Due to the nature of my job, I need to read quite a lot, mainly various business plans and reports – on strategy, marketing, financial arrangements for projects and so on. A lot of these documents seem to be written as if to be sold by weight – the heavier, the more important. However, not all of this weight translates into useful meaning. Quite often, I hold in my hand a 100+ pages document which could be distilled to about 50-60 pages quite easily, with no detriment to the message it conveys. Unfortunately, it is usually not until after I have read the whole humongous thing that I can tell which bits are relevant and which are just superfluous padding. Going through endless pages of text not adding anything to my understanding of the matter at hand does not count as a ‘pleasure read’; I’d rather people get to the point. If I want to read for pleasure, I usually pick up a novel.
There is an abundance of resources on report writing available. Googling ‘business report writing’ returns pages of results – some aimed at college and university students, some at people already in business. This suggests to me that I am not the only one who sees scope for improvement in this area. So why is report writing, in general, quite poor? Are all these courses and books teaching us how to do it not good enough?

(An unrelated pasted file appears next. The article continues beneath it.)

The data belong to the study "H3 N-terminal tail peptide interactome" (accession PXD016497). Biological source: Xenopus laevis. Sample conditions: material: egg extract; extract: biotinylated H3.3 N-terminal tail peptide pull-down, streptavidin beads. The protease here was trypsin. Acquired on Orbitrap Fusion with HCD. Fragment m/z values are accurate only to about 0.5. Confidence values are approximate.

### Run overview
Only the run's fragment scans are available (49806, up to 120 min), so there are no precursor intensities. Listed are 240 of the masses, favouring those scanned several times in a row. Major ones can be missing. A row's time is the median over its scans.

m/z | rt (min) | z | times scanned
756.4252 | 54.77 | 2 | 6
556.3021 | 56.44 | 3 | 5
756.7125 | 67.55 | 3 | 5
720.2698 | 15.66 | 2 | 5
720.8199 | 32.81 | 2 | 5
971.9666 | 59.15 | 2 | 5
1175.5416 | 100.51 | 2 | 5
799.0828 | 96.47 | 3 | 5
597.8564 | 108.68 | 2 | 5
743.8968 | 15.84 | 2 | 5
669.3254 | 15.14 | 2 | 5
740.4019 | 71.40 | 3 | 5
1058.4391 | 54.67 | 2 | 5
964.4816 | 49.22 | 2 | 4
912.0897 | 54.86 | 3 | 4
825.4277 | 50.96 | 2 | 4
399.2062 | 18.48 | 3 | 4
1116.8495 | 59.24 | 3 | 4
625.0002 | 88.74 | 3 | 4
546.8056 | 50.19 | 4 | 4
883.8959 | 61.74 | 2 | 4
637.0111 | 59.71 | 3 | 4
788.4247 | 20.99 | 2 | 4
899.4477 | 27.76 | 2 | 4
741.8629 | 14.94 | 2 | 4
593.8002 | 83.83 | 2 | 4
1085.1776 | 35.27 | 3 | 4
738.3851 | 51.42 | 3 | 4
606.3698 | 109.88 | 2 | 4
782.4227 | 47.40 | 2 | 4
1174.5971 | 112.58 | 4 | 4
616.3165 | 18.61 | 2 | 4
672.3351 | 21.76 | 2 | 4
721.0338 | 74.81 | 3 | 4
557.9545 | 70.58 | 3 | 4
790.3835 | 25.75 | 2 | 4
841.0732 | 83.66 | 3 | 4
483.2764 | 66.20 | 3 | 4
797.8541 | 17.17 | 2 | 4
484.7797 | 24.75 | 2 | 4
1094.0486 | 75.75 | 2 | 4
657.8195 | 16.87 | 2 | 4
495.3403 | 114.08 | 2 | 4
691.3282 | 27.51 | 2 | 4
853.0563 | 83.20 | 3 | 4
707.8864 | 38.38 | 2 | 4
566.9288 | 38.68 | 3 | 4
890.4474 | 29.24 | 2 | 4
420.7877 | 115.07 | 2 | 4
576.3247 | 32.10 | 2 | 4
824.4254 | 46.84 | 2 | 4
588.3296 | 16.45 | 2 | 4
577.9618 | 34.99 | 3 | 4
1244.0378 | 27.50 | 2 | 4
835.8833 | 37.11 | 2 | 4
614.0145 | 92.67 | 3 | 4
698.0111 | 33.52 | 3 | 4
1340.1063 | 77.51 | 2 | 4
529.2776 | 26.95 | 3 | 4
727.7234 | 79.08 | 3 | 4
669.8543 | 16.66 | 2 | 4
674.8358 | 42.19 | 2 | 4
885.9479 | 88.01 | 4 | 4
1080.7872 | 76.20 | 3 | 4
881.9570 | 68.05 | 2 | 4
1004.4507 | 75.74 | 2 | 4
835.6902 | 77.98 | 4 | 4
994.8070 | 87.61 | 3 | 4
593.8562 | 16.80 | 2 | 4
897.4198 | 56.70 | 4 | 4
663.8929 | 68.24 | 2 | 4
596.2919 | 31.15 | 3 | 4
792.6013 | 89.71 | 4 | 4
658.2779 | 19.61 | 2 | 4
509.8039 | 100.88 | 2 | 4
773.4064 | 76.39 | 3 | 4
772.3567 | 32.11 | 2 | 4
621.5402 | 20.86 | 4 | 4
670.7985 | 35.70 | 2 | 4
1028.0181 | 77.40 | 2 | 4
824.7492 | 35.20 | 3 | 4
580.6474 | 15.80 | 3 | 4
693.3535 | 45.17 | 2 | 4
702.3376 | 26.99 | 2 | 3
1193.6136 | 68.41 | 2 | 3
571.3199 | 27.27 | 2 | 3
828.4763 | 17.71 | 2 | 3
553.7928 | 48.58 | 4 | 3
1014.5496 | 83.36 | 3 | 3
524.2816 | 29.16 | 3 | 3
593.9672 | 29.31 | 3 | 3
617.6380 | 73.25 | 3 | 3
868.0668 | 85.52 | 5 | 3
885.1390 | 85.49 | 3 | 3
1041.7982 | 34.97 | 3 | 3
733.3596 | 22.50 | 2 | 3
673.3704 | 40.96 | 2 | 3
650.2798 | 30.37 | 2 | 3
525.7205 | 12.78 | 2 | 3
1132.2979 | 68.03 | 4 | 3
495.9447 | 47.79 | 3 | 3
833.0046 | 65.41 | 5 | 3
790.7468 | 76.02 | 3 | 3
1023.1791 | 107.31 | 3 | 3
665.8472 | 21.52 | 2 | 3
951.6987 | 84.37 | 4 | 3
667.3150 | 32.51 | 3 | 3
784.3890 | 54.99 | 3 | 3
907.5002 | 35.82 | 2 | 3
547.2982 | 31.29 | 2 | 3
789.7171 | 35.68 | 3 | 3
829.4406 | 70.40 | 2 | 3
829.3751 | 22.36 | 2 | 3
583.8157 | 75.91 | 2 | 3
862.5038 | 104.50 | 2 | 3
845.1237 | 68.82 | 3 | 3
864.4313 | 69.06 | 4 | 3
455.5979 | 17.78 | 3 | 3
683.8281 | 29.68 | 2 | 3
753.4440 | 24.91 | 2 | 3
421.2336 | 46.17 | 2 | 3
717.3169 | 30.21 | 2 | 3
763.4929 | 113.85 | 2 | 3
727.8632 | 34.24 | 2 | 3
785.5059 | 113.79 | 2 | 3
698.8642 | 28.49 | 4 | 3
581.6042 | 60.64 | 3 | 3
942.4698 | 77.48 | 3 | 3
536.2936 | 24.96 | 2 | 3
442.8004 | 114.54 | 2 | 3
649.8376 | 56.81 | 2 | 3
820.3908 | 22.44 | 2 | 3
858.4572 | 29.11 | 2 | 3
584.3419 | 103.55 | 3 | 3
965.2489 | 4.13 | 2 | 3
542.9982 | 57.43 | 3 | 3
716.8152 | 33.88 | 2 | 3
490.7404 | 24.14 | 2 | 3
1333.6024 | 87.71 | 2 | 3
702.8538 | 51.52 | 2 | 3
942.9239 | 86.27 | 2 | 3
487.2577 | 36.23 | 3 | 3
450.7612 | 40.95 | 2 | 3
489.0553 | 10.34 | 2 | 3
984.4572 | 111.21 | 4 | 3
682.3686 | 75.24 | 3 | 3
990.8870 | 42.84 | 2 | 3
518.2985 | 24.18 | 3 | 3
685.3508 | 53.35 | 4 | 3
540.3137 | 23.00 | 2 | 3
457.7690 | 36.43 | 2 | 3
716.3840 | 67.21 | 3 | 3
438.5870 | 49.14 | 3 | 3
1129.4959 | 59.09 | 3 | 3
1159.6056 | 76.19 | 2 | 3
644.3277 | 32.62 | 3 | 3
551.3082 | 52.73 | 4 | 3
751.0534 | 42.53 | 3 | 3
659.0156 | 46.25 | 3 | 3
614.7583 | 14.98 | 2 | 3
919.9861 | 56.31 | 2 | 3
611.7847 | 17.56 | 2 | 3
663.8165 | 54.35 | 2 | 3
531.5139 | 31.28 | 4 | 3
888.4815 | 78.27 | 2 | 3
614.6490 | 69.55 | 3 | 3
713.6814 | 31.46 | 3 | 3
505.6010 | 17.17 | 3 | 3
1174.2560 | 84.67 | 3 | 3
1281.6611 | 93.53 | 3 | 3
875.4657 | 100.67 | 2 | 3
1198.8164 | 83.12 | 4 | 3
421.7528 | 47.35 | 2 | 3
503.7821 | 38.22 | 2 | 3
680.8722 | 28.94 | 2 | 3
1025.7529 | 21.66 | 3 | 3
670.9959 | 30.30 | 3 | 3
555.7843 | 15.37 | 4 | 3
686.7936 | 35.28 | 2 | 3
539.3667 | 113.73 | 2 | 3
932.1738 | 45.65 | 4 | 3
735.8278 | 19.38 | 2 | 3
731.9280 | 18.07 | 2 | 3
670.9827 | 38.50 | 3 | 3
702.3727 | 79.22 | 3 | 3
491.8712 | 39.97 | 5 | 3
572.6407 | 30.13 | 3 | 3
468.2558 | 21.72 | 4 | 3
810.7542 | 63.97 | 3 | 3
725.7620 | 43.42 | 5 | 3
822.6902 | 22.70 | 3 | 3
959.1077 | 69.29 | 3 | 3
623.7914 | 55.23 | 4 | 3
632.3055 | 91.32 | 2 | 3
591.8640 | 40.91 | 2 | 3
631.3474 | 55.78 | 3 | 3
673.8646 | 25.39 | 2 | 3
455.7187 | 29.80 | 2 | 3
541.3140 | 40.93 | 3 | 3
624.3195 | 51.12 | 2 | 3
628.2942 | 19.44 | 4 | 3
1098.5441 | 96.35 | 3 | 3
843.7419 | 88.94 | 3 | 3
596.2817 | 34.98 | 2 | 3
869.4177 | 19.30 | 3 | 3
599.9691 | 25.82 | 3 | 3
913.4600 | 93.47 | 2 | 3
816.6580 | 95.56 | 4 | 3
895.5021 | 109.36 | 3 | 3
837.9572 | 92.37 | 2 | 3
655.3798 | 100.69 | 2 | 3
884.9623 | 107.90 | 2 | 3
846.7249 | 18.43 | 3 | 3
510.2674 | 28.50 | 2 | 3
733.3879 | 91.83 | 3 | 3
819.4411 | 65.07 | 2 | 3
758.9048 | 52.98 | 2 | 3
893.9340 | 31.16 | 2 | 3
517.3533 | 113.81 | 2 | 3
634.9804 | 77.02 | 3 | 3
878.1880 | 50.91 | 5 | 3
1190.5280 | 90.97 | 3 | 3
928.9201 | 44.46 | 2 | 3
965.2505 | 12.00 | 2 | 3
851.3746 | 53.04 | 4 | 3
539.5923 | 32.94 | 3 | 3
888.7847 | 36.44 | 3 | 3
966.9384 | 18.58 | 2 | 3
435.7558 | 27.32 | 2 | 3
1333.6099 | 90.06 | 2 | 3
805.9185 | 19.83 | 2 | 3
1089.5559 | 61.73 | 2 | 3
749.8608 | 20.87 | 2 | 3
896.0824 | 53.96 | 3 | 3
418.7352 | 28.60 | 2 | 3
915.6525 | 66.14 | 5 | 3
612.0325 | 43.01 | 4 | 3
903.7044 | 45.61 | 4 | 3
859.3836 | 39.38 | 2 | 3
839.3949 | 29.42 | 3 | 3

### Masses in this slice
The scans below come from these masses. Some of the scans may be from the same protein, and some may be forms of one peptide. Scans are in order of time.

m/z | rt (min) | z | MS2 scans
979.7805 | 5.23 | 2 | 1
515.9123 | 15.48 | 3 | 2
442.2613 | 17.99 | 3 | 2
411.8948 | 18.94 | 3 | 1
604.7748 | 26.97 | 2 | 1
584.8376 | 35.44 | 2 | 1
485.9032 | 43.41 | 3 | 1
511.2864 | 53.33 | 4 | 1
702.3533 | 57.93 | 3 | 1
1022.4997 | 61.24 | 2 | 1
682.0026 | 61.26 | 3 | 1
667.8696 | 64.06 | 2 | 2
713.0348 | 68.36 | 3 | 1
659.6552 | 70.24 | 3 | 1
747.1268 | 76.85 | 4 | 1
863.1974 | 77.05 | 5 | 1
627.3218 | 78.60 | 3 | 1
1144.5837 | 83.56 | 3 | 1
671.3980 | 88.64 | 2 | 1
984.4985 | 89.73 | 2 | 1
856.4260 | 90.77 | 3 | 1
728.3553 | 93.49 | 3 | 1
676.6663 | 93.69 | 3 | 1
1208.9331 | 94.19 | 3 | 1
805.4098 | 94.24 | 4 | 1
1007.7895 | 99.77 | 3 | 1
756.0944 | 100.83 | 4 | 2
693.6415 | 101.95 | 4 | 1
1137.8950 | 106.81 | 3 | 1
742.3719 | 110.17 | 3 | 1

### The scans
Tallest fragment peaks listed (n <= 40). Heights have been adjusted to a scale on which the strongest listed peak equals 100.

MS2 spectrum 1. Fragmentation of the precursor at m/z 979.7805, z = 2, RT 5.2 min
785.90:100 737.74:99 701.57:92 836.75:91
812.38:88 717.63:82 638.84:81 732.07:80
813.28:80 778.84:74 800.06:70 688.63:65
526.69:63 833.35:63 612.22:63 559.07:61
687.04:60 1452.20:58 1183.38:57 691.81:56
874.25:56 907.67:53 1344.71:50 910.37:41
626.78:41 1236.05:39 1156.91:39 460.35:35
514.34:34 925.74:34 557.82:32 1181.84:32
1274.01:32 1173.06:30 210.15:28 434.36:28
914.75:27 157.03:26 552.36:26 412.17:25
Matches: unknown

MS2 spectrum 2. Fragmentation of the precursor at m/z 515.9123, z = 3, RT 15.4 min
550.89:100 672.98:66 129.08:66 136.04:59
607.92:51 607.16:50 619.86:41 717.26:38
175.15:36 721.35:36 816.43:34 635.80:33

Looking at some advice on what makes a good business report I have seen a number of things brought to attention – structure, language, suggested headings etc. In very few places I’ve seen a mention of three questions which are, in my view, crucial:
1. Who is the report for?
2. Why do they need it?
3. What is it that they need to know?
These are the fundamental questions that need to be answered before even considering a structure of a document. The answers to these questions should provide focus and help keep a report relevant and concise.
I think a lot of people forget that the main objective of a report is to communicate. To communicate effectively, we need to understand who we communicate to and what it is that they need to know. A lot of reports I have read seem to include everything there is to be said on the subject, whether relevant or not. This is where all these pages of no added value come from.
It can be difficult to resist the temptation to write down every single thing that has been discovered in a course of a project – but will the ever-so-busy executive be grateful for all this extra information? Chances are, he or she knows quite a bit on the subject already, so is there a need to repeat it to them? Probably not. Give them the answers they are looking for, not everything that you know. You can always save something for another report.